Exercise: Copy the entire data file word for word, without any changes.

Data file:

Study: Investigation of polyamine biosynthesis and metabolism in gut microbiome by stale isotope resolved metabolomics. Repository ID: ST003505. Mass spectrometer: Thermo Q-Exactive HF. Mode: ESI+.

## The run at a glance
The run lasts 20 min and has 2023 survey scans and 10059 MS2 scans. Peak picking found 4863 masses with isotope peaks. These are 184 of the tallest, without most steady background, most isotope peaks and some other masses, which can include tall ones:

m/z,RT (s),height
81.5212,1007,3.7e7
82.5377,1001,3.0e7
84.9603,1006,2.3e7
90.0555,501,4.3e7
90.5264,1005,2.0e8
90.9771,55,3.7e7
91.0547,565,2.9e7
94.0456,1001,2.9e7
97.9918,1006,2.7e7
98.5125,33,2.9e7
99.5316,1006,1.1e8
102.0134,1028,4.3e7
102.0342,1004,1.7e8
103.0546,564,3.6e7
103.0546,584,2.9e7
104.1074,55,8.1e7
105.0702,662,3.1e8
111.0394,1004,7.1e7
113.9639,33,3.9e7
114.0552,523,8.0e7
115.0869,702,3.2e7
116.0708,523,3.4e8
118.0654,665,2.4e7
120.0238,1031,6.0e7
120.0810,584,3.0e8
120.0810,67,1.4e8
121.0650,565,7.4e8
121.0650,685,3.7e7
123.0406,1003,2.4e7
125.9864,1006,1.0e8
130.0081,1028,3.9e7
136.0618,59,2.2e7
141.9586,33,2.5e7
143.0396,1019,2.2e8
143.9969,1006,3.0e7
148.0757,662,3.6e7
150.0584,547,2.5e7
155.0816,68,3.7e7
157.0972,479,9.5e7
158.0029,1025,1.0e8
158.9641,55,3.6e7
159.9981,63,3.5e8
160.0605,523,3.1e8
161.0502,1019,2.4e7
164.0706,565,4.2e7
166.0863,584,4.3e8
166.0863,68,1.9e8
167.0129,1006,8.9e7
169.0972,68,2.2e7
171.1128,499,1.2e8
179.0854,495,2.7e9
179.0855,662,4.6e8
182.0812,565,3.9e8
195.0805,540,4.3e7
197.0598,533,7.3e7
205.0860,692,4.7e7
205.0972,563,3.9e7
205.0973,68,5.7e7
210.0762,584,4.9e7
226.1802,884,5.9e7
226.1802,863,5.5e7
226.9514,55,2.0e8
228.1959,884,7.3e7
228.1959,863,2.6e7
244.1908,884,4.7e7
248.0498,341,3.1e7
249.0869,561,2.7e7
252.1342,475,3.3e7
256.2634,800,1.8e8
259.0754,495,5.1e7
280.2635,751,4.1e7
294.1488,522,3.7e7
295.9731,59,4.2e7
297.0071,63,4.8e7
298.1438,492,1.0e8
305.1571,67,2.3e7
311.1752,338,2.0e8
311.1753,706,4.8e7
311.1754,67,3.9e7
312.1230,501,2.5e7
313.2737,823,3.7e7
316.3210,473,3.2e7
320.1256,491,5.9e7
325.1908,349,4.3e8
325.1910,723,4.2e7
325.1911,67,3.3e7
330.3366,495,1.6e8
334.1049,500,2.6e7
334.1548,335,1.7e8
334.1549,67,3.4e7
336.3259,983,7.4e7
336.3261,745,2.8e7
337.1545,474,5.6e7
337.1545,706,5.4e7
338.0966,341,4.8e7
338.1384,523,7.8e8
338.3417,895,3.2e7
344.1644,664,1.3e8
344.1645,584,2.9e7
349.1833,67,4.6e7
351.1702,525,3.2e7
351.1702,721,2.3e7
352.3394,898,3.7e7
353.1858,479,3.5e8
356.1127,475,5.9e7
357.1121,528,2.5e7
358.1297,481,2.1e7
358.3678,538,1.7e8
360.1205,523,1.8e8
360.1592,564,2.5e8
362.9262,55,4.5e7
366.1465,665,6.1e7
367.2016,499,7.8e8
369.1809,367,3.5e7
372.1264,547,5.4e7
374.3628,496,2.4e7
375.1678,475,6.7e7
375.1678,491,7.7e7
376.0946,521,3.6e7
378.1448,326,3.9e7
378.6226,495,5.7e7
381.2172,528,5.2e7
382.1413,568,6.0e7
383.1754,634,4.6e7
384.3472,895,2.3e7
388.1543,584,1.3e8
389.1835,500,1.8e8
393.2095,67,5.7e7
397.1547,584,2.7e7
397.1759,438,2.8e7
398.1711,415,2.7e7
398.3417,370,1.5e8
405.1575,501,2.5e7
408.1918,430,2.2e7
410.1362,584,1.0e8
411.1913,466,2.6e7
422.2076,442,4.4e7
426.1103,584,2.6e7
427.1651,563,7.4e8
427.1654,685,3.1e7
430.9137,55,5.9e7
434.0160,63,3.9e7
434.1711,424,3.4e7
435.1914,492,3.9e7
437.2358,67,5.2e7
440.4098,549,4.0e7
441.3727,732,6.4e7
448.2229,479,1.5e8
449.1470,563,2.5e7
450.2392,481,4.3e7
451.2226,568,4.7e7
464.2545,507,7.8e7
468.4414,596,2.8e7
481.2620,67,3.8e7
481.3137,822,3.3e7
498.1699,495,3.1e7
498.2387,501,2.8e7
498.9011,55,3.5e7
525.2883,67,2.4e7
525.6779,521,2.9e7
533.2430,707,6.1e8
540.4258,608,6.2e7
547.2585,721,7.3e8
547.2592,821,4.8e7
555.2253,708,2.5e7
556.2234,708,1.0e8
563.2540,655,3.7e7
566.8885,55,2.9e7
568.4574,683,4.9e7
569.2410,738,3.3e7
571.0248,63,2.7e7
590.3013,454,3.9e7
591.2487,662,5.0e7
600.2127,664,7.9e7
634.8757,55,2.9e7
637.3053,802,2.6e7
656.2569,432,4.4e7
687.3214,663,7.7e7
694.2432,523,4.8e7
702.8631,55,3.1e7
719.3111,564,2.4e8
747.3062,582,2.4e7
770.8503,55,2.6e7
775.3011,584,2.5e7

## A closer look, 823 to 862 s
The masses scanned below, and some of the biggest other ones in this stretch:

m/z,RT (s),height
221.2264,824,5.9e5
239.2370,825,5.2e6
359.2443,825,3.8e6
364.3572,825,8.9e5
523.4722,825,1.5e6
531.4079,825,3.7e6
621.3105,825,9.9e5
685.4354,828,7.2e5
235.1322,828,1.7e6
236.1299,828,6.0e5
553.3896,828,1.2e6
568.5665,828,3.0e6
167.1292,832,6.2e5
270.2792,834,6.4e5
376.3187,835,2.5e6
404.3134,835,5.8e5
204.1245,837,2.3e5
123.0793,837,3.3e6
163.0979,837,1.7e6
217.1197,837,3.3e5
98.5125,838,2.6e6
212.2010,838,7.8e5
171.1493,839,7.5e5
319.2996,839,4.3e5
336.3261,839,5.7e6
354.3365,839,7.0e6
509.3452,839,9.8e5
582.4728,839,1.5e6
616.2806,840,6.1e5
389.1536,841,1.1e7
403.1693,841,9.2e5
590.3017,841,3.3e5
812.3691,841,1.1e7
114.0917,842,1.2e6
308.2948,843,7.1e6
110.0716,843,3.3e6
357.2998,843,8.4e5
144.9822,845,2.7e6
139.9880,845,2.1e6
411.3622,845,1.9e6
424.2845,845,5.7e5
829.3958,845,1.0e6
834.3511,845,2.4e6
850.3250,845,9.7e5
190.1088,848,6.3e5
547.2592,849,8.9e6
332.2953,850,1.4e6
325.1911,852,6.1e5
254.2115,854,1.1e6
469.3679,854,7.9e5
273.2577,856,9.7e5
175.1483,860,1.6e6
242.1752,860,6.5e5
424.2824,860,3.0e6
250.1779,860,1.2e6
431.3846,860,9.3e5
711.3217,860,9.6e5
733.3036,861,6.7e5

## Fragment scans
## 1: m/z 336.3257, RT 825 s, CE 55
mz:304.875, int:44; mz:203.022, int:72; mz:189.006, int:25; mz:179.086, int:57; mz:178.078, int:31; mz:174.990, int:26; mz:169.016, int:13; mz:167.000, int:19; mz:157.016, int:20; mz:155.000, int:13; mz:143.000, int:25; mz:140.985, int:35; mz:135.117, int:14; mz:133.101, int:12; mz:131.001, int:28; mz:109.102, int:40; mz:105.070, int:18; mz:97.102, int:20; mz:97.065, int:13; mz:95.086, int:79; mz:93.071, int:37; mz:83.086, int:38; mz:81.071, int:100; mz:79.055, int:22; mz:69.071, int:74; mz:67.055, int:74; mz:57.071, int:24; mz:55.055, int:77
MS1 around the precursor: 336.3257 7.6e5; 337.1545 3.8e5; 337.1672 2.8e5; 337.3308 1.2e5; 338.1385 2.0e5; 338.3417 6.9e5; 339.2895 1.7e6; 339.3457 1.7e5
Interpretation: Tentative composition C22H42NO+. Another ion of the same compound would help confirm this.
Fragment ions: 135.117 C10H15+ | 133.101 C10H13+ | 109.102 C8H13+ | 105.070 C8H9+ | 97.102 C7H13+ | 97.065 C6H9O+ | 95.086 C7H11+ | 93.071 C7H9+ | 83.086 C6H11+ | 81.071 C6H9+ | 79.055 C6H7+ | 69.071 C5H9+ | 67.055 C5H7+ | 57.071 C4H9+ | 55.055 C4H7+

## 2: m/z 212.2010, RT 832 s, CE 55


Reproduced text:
Study: Investigation of polyamine biosynthesis and metabolism in gut microbiome by stale isotope resolved metabolomics. Repository ID: ST003505. Mass spectrometer: Thermo Q-Exactive HF. Mode: ESI+.

## The run at a glance
The run lasts 20 min and has 2023 survey scans and 10059 MS2 scans. Peak picking found 4863 masses with isotope peaks. These are 184 of the tallest, without most steady background, most isotope peaks and some other masses, which can include tall ones:

m/z,RT (s),height
81.5212,1007,3.7e7
82.5377,1001,3.0e7
84.9603,1006,2.3e7
90.0555,501,4.3e7
90.5264,1005,2.0e8
90.9771,55,3.7e7
91.0547,565,2.9e7
94.0456,1001,2.9e7
97.9918,1006,2.7e7
98.5125,33,2.9e7
99.5316,1006,1.1e8
102.0134,1028,4.3e7
102.0342,1004,1.7e8
103.0546,564,3.6e7
103.0546,584,2.9e7
104.1074,55,8.1e7
105.0702,662,3.1e8
111.0394,1004,7.1e7
113.9639,33,3.9e7
114.0552,523,8.0e7
115.0869,702,3.2e7
116.0708,523,3.4e8
118.0654,665,2.4e7
120.0238,1031,6.0e7
120.0810,584,3.0e8
120.0810,67,1.4e8
121.0650,565,7.4e8
121.0650,685,3.7e7
123.0406,1003,2.4e7
125.9864,1006,1.0e8
130.0081,1028,3.9e7
136.0618,59,2.2e7
141.9586,33,2.5e7
143.0396,1019,2.2e8
143.9969,1006,3.0e7
148.0757,662,3.6e7
150.0584,547,2.5e7
155.0816,68,3.7e7
157.0972,479,9.5e7
158.0029,1025,1.0e8
158.9641,55,3.6e7
159.9981,63,3.5e8
160.0605,523,3.1e8
161.0502,1019,2.4e7
164.0706,565,4.2e7
166.0863,584,4.3e8
166.0863,68,1.9e8
167.0129,1006,8.9e7
169.0972,68,2.2e7
171.1128,499,1.2e8
179.0854,495,2.7e9
179.0855,662,4.6e8
182.0812,565,3.9e8
195.0805,540,4.3e7
197.0598,533,7.3e7
205.0860,692,4.7e7
205.0972,563,3.9e7
205.0973,68,5.7e7
210.0762,584,4.9e7
226.1802,884,5.9e7
226.1802,863,5.5e7
226.9514,55,2.0e8
228.1959,884,7.3e7
228.1959,863,2.6e7
244.1908,884,4.7e7
248.0498,341,3.1e7
249.0869,561,2.7e7
252.1342,475,3.3e7
256.2634,800,1.8e8
259.0754,495,5.1e7
280.2635,751,4.1e7
294.1488,522,3.7e7
295.9731,59,4.2e7
297.0071,63,4.8e7
298.1438,492,1.0e8
305.1571,67,2.3e7
311.1752,338,2.0e8
311.1753,706,4.8e7
311.1754,67,3.9e7
312.1230,501,2.5e7
313.2737,823,3.7e7
316.3210,473,3.2e7
320.1256,491,5.9e7
325.1908,349,4.3e8
325.1910,723,4.2e7
325.1911,67,3.3e7
330.3366,495,1.6e8
334.1049,500,2.6e7
334.1548,335,1.7e8
334.1549,67,3.4e7
336.3259,983,7.4e7
336.3261,745,2.8e7
337.1545,474,5.6e7
337.1545,706,5.4e7
338.0966,341,4.8e7
338.1384,523,7.8e8
338.3417,895,3.2e7
344.1644,664,1.3e8
344.1645,584,2.9e7
349.1833,67,4.6e7
351.1702,525,3.2e7
351.1702,721,2.3e7
352.3394,898,3.7e7
353.1858,479,3.5e8
356.1127,475,5.9e7
357.1121,528,2.5e7
358.1297,481,2.1e7
358.3678,538,1.7e8
360.1205,523,1.8e8
360.1592,564,2.5e8
362.9262,55,4.5e7
366.1465,665,6.1e7
367.2016,499,7.8e8
369.1809,367,3.5e7
372.1264,547,5.4e7
374.3628,496,2.4e7
375.1678,475,6.7e7
375.1678,491,7.7e7
376.0946,521,3.6e7
378.1448,326,3.9e7
378.6226,495,5.7e7
381.2172,528,5.2e7
382.1413,568,6.0e7
383.1754,634,4.6e7
384.3472,895,2.3e7
388.1543,584,1.3e8
389.1835,500,1.8e8
393.2095,67,5.7e7
397.1547,584,2.7e7
397.1759,438,2.8e7
398.1711,415,2.7e7
398.3417,370,1.5e8
405.1575,501,2.5e7
408.1918,430,2.2e7
410.1362,584,1.0e8
411.1913,466,2.6e7
422.2076,442,4.4e7
426.1103,584,2.6e7
427.1651,563,7.4e8
427.1654,685,3.1e7
430.9137,55,5.9e7
434.0160,63,3.9e7
434.1711,424,3.4e7
435.1914,492,3.9e7
437.2358,67,5.2e7
440.4098,549,4.0e7
441.3727,732,6.4e7
448.2229,479,1.5e8
449.1470,563,2.5e7
450.2392,481,4.3e7
451.2226,568,4.7e7
464.2545,507,7.8e7
468.4414,596,2.8e7
481.2620,67,3.8e7
481.3137,822,3.3e7
498.1699,495,3.1e7
498.2387,501,2.8e7
498.9011,55,3.5e7
525.2883,67,2.4e7
525.6779,521,2.9e7
533.2430,707,6.1e8
540.4258,608,6.2e7
547.2585,721,7.3e8
547.2592,821,4.8e7
555.2253,708,2.5e7
556.2234,708,1.0e8
563.2540,655,3.7e7
566.8885,55,2.9e7
568.4574,683,4.9e7
569.2410,738,3.3e7
571.0248,63,2.7e7
590.3013,454,3.9e7
591.2487,662,5.0e7
600.2127,664,7.9e7
634.8757,55,2.9e7
637.3053,802,2.6e7
656.2569,432,4.4e7
687.3214,663,7.7e7
694.2432,523,4.8e7
702.8631,55,3.1e7
719.3111,564,2.4e8
747.3062,582,2.4e7
770.8503,55,2.6e7
775.3011,584,2.5e7

## A closer look, 823 to 862 s
The masses scanned below, and some of the biggest other ones in this stretch:

m/z,RT (s),height
221.2264,824,5.9e5
239.2370,825,5.2e6
359.2443,825,3.8e6
364.3572,825,8.9e5
523.4722,825,1.5e6
531.4079,825,3.7e6
621.3105,825,9.9e5
685.4354,828,7.2e5
235.1322,828,1.7e6
236.1299,828,6.0e5
553.3896,828,1.2e6
568.5665,828,3.0e6
167.1292,832,6.2e5
270.2792,834,6.4e5
376.3187,835,2.5e6
404.3134,835,5.8e5
204.1245,837,2.3e5
123.0793,837,3.3e6
163.0979,837,1.7e6
217.1197,837,3.3e5
98.5125,838,2.6e6
212.2010,838,7.8e5
171.1493,839,7.5e5
319.2996,839,4.3e5
336.3261,839,5.7e6
354.3365,839,7.0e6
509.3452,839,9.8e5
582.4728,839,1.5e6
616.2806,840,6.1e5
389.1536,841,1.1e7
403.1693,841,9.2e5
590.3017,841,3.3e5
812.3691,841,1.1e7
114.0917,842,1.2e6
308.2948,843,7.1e6
110.0716,843,3.3e6
357.2998,843,8.4e5
144.9822,845,2.7e6
139.9880,845,2.1e6
411.3622,845,1.9e6
424.2845,845,5.7e5
829.3958,845,1.0e6
834.3511,845,2.4e6
850.3250,845,9.7e5
190.1088,848,6.3e5
547.2592,849,8.9e6
332.2953,850,1.4e6
325.1911,852,6.1e5
254.2115,854,1.1e6
469.3679,854,7.9e5
273.2577,856,9.7e5
175.1483,860,1.6e6
242.1752,860,6.5e5
424.2824,860,3.0e6
250.1779,860,1.2e6
431.3846,860,9.3e5
711.3217,860,9.6e5
733.3036,861,6.7e5

## Fragment scans
## 1: m/z 336.3257, RT 825 s, CE 55
mz:304.875, int:44; mz:203.022, int:72; mz:189.006, int:25; mz:179.086, int:57; mz:178.078, int:31; mz:174.990, int:26; mz:169.016, int:13; mz:167.000, int:19; mz:157.016, int:20; mz:155.000, int:13; mz:143.000, int:25; mz:140.985, int:35; mz:135.117, int:14; mz:133.101, int:12; mz:131.001, int:28; mz:109.102, int:40; mz:105.070, int:18; mz:97.102, int:20; mz:97.065, int:13; mz:95.086, int:79; mz:93.071, int:37; mz:83.086, int:38; mz:81.071, int:100; mz:79.055, int:22; mz:69.071, int:74; mz:67.055, int:74; mz:57.071, int:24; mz:55.055, int:77
MS1 around the precursor: 336.3257 7.6e5; 337.1545 3.8e5; 337.1672 2.8e5; 337.3308 1.2e5; 338.1385 2.0e5; 338.3417 6.9e5; 339.2895 1.7e6; 339.3457 1.7e5
Interpretation: Tentative composition C22H42NO+. Another ion of the same compound would help confirm this.
Fragment ions: 135.117 C10H15+ | 133.101 C10H13+ | 109.102 C8H13+ | 105.070 C8H9+ | 97.102 C7H13+ | 97.065 C6H9O+ | 95.086 C7H11+ | 93.071 C7H9+ | 83.086 C6H11+ | 81.071 C6H9+ | 79.055 C6H7+ | 69.071 C5H9+ | 67.055 C5H7+ | 57.071 C4H9+ | 55.055 C4H7+

## 2: m/z 212.2010, RT 832 s, CE 55